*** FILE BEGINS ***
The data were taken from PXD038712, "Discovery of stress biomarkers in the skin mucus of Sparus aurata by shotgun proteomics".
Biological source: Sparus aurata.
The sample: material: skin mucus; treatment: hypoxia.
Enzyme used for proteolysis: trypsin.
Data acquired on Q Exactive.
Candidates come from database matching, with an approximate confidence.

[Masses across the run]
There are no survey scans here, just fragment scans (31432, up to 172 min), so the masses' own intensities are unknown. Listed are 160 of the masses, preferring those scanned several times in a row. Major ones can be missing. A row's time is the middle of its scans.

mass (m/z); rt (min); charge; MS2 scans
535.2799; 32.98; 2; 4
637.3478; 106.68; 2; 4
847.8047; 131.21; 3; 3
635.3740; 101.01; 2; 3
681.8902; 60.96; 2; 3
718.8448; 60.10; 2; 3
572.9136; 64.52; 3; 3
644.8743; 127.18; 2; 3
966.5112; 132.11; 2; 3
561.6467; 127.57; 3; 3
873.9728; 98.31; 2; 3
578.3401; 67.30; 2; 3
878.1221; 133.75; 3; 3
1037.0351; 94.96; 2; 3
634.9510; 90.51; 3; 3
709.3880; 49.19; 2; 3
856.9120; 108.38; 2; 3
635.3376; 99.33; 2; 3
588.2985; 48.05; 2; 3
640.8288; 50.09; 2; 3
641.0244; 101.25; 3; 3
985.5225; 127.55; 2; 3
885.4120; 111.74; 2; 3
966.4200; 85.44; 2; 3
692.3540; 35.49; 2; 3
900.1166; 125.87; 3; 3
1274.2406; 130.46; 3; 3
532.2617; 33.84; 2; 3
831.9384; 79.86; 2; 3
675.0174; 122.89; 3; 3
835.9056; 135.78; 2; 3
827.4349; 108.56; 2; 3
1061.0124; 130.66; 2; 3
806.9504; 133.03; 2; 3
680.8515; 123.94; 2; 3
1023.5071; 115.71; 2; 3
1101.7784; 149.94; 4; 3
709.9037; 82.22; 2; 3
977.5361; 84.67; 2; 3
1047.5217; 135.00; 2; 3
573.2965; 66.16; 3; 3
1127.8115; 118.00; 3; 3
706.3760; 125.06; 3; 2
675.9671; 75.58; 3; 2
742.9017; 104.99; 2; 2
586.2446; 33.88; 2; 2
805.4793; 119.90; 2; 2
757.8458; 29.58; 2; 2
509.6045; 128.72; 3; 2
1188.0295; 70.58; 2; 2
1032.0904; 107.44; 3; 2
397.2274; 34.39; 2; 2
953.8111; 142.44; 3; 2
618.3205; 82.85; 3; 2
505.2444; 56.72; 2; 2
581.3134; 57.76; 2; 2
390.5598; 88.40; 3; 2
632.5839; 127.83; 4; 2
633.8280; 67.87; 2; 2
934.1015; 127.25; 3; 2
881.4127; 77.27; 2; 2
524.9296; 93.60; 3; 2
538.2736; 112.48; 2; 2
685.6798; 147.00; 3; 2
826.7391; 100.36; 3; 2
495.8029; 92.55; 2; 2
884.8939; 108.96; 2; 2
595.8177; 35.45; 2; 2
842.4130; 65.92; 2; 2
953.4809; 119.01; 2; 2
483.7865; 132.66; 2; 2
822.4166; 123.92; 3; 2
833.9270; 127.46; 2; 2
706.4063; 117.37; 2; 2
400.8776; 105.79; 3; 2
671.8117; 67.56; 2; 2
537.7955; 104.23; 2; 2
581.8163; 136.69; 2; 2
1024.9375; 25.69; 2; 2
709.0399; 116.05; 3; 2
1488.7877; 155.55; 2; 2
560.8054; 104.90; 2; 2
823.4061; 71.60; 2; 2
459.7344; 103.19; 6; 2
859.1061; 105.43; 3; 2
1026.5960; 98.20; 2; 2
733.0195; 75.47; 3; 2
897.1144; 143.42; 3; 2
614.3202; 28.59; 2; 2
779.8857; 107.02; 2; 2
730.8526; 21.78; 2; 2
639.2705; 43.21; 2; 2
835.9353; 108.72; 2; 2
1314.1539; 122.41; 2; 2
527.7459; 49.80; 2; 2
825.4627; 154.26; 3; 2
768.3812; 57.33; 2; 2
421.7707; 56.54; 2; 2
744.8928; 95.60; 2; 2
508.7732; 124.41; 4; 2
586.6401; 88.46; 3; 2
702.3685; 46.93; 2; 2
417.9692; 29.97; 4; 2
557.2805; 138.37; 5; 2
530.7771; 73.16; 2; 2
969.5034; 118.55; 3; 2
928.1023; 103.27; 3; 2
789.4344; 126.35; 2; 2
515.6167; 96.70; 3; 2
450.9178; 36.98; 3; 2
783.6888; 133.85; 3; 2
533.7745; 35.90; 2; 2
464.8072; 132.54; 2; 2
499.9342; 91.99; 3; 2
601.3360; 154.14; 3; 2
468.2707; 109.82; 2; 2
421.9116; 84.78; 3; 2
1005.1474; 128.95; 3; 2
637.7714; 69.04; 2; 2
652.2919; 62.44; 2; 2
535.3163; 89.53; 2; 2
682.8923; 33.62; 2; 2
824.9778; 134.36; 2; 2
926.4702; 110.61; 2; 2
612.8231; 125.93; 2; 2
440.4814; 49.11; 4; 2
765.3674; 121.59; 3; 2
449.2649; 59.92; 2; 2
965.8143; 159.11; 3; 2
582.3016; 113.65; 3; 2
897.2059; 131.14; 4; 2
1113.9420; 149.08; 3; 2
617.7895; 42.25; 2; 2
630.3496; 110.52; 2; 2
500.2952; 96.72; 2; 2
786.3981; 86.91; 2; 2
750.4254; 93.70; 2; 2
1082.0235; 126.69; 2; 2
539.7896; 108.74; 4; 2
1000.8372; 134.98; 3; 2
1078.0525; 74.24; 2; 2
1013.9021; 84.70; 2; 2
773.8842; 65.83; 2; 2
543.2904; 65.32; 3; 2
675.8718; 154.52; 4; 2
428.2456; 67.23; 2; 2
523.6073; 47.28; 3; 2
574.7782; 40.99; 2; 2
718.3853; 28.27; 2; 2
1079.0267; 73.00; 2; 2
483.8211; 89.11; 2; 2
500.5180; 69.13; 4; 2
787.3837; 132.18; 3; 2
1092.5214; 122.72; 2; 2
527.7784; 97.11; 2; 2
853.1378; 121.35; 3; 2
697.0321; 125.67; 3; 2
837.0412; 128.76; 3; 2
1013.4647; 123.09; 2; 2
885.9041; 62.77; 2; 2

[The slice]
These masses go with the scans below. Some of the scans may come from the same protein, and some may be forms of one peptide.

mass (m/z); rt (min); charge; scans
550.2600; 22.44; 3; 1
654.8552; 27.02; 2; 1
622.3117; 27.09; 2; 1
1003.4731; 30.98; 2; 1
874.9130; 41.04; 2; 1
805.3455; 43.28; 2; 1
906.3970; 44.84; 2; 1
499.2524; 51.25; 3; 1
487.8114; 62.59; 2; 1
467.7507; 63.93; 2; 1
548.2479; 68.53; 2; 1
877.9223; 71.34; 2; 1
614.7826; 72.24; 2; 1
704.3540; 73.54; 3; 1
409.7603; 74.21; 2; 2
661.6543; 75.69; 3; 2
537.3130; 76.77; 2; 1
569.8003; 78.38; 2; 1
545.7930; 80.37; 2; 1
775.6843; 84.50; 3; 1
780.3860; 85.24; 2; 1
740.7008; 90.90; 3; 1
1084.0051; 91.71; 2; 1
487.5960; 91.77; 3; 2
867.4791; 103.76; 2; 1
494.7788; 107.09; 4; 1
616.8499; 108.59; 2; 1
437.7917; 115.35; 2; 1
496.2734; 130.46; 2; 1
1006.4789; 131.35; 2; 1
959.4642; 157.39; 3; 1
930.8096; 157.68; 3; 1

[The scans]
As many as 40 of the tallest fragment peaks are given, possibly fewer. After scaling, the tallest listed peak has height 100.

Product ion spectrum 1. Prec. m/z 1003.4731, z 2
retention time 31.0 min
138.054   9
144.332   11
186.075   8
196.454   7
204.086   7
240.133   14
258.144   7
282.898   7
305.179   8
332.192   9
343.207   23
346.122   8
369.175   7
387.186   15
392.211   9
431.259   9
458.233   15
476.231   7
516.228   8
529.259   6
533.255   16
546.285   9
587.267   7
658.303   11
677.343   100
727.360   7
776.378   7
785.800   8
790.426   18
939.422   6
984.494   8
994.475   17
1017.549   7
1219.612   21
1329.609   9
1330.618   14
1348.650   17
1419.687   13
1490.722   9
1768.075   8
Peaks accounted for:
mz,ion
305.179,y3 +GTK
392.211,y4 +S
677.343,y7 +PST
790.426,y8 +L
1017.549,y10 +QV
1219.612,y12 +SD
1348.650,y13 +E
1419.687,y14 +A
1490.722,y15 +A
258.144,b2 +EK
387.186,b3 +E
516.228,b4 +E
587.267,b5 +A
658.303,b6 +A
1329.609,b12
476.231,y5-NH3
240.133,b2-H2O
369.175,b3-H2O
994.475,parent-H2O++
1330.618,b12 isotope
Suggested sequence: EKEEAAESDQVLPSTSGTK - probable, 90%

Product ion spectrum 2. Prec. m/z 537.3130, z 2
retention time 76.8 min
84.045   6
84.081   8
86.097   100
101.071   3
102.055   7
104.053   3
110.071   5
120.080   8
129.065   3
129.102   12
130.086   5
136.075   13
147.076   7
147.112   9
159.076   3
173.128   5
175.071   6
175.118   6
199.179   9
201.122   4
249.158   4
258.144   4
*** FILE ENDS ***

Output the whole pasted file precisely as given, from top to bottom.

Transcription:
The data were taken from PXD038712, "Discovery of stress biomarkers in the skin mucus of Sparus aurata by shotgun proteomics".
Biological source: Sparus aurata.
The sample: material: skin mucus; treatment: hypoxia.
Enzyme used for proteolysis: trypsin.
Data acquired on Q Exactive.
Candidates come from database matching, with an approximate confidence.

[Masses across the run]
There are no survey scans here, just fragment scans (31432, up to 172 min), so the masses' own intensities are unknown. Listed are 160 of the masses, preferring those scanned several times in a row. Major ones can be missing. A row's time is the middle of its scans.

mass (m/z); rt (min); charge; MS2 scans
535.2799; 32.98; 2; 4
637.3478; 106.68; 2; 4
847.8047; 131.21; 3; 3
635.3740; 101.01; 2; 3
681.8902; 60.96; 2; 3
718.8448; 60.10; 2; 3
572.9136; 64.52; 3; 3
644.8743; 127.18; 2; 3
966.5112; 132.11; 2; 3
561.6467; 127.57; 3; 3
873.9728; 98.31; 2; 3
578.3401; 67.30; 2; 3
878.1221; 133.75; 3; 3
1037.0351; 94.96; 2; 3
634.9510; 90.51; 3; 3
709.3880; 49.19; 2; 3
856.9120; 108.38; 2; 3
635.3376; 99.33; 2; 3
588.2985; 48.05; 2; 3
640.8288; 50.09; 2; 3
641.0244; 101.25; 3; 3
985.5225; 127.55; 2; 3
885.4120; 111.74; 2; 3
966.4200; 85.44; 2; 3
692.3540; 35.49; 2; 3
900.1166; 125.87; 3; 3
1274.2406; 130.46; 3; 3
532.2617; 33.84; 2; 3
831.9384; 79.86; 2; 3
675.0174; 122.89; 3; 3
835.9056; 135.78; 2; 3
827.4349; 108.56; 2; 3
1061.0124; 130.66; 2; 3
806.9504; 133.03; 2; 3
680.8515; 123.94; 2; 3
1023.5071; 115.71; 2; 3
1101.7784; 149.94; 4; 3
709.9037; 82.22; 2; 3
977.5361; 84.67; 2; 3
1047.5217; 135.00; 2; 3
573.2965; 66.16; 3; 3
1127.8115; 118.00; 3; 3
706.3760; 125.06; 3; 2
675.9671; 75.58; 3; 2
742.9017; 104.99; 2; 2
586.2446; 33.88; 2; 2
805.4793; 119.90; 2; 2
757.8458; 29.58; 2; 2
509.6045; 128.72; 3; 2
1188.0295; 70.58; 2; 2
1032.0904; 107.44; 3; 2
397.2274; 34.39; 2; 2
953.8111; 142.44; 3; 2
618.3205; 82.85; 3; 2
505.2444; 56.72; 2; 2
581.3134; 57.76; 2; 2
390.5598; 88.40; 3; 2
632.5839; 127.83; 4; 2
633.8280; 67.87; 2; 2
934.1015; 127.25; 3; 2
881.4127; 77.27; 2; 2
524.9296; 93.60; 3; 2
538.2736; 112.48; 2; 2
685.6798; 147.00; 3; 2
826.7391; 100.36; 3; 2
495.8029; 92.55; 2; 2
884.8939; 108.96; 2; 2
595.8177; 35.45; 2; 2
842.4130; 65.92; 2; 2
953.4809; 119.01; 2; 2
483.7865; 132.66; 2; 2
822.4166; 123.92; 3; 2
833.9270; 127.46; 2; 2
706.4063; 117.37; 2; 2
400.8776; 105.79; 3; 2
671.8117; 67.56; 2; 2
537.7955; 104.23; 2; 2
581.8163; 136.69; 2; 2
1024.9375; 25.69; 2; 2
709.0399; 116.05; 3; 2
1488.7877; 155.55; 2; 2
560.8054; 104.90; 2; 2
823.4061; 71.60; 2; 2
459.7344; 103.19; 6; 2
859.1061; 105.43; 3; 2
1026.5960; 98.20; 2; 2
733.0195; 75.47; 3; 2
897.1144; 143.42; 3; 2
614.3202; 28.59; 2; 2
779.8857; 107.02; 2; 2
730.8526; 21.78; 2; 2
639.2705; 43.21; 2; 2
835.9353; 108.72; 2; 2
1314.1539; 122.41; 2; 2
527.7459; 49.80; 2; 2
825.4627; 154.26; 3; 2
768.3812; 57.33; 2; 2
421.7707; 56.54; 2; 2
744.8928; 95.60; 2; 2
508.7732; 124.41; 4; 2
586.6401; 88.46; 3; 2
702.3685; 46.93; 2; 2
417.9692; 29.97; 4; 2
557.2805; 138.37; 5; 2
530.7771; 73.16; 2; 2
969.5034; 118.55; 3; 2
928.1023; 103.27; 3; 2
789.4344; 126.35; 2; 2
515.6167; 96.70; 3; 2
450.9178; 36.98; 3; 2
783.6888; 133.85; 3; 2
533.7745; 35.90; 2; 2
464.8072; 132.54; 2; 2
499.9342; 91.99; 3; 2
601.3360; 154.14; 3; 2
468.2707; 109.82; 2; 2
421.9116; 84.78; 3; 2
1005.1474; 128.95; 3; 2
637.7714; 69.04; 2; 2
652.2919; 62.44; 2; 2
535.3163; 89.53; 2; 2
682.8923; 33.62; 2; 2
824.9778; 134.36; 2; 2
926.4702; 110.61; 2; 2
612.8231; 125.93; 2; 2
440.4814; 49.11; 4; 2
765.3674; 121.59; 3; 2
449.2649; 59.92; 2; 2
965.8143; 159.11; 3; 2
582.3016; 113.65; 3; 2
897.2059; 131.14; 4; 2
1113.9420; 149.08; 3; 2
617.7895; 42.25; 2; 2
630.3496; 110.52; 2; 2
500.2952; 96.72; 2; 2
786.3981; 86.91; 2; 2
750.4254; 93.70; 2; 2
1082.0235; 126.69; 2; 2
539.7896; 108.74; 4; 2
1000.8372; 134.98; 3; 2
1078.0525; 74.24; 2; 2
1013.9021; 84.70; 2; 2
773.8842; 65.83; 2; 2
543.2904; 65.32; 3; 2
675.8718; 154.52; 4; 2
428.2456; 67.23; 2; 2
523.6073; 47.28; 3; 2
574.7782; 40.99; 2; 2
718.3853; 28.27; 2; 2
1079.0267; 73.00; 2; 2
483.8211; 89.11; 2; 2
500.5180; 69.13; 4; 2
787.3837; 132.18; 3; 2
1092.5214; 122.72; 2; 2
527.7784; 97.11; 2; 2
853.1378; 121.35; 3; 2
697.0321; 125.67; 3; 2
837.0412; 128.76; 3; 2
1013.4647; 123.09; 2; 2
885.9041; 62.77; 2; 2

[The slice]
These masses go with the scans below. Some of the scans may come from the same protein, and some may be forms of one peptide.

mass (m/z); rt (min); charge; scans
550.2600; 22.44; 3; 1
654.8552; 27.02; 2; 1
622.3117; 27.09; 2; 1
1003.4731; 30.98; 2; 1
874.9130; 41.04; 2; 1
805.3455; 43.28; 2; 1
906.3970; 44.84; 2; 1
499.2524; 51.25; 3; 1
487.8114; 62.59; 2; 1
467.7507; 63.93; 2; 1
548.2479; 68.53; 2; 1
877.9223; 71.34; 2; 1
614.7826; 72.24; 2; 1
704.3540; 73.54; 3; 1
409.7603; 74.21; 2; 2
661.6543; 75.69; 3; 2
537.3130; 76.77; 2; 1
569.8003; 78.38; 2; 1
545.7930; 80.37; 2; 1
775.6843; 84.50; 3; 1
780.3860; 85.24; 2; 1
740.7008; 90.90; 3; 1
1084.0051; 91.71; 2; 1
487.5960; 91.77; 3; 2
867.4791; 103.76; 2; 1
494.7788; 107.09; 4; 1
616.8499; 108.59; 2; 1
437.7917; 115.35; 2; 1
496.2734; 130.46; 2; 1
1006.4789; 131.35; 2; 1
959.4642; 157.39; 3; 1
930.8096; 157.68; 3; 1

[The scans]
As many as 40 of the tallest fragment peaks are given, possibly fewer. After scaling, the tallest listed peak has height 100.

Product ion spectrum 1. Prec. m/z 1003.4731, z 2
retention time 31.0 min
138.054   9
144.332   11
186.075   8
196.454   7
204.086   7
240.133   14
258.144   7
282.898   7
305.179   8
332.192   9
343.207   23
346.122   8
369.175   7
387.186   15
392.211   9
431.259   9
458.233   15
476.231   7
516.228   8
529.259   6
533.255   16
546.285   9
587.267   7
658.303   11
677.343   100
727.360   7
776.378   7
785.800   8
790.426   18
939.422   6
984.494   8
994.475   17
1017.549   7
1219.612   21
1329.609   9
1330.618   14
1348.650   17
1419.687   13
1490.722   9
1768.075   8
Peaks accounted for:
mz,ion
305.179,y3 +GTK
392.211,y4 +S
677.343,y7 +PST
790.426,y8 +L
1017.549,y10 +QV
1219.612,y12 +SD
1348.650,y13 +E
1419.687,y14 +A
1490.722,y15 +A
258.144,b2 +EK
387.186,b3 +E
516.228,b4 +E
587.267,b5 +A
658.303,b6 +A
1329.609,b12
476.231,y5-NH3
240.133,b2-H2O
369.175,b3-H2O
994.475,parent-H2O++
1330.618,b12 isotope
Suggested sequence: EKEEAAESDQVLPSTSGTK - probable, 90%

Product ion spectrum 2. Prec. m/z 537.3130, z 2
retention time 76.8 min
84.045   6
84.081   8
86.097   100
101.071   3
102.055   7
104.053   3
110.071   5
120.080   8
129.065   3
129.102   12
130.086   5
136.075   13
147.076   7
147.112   9
159.076   3
173.128   5
175.071   6
175.118   6
199.179   9
201.122   4
249.158   4
258.144   4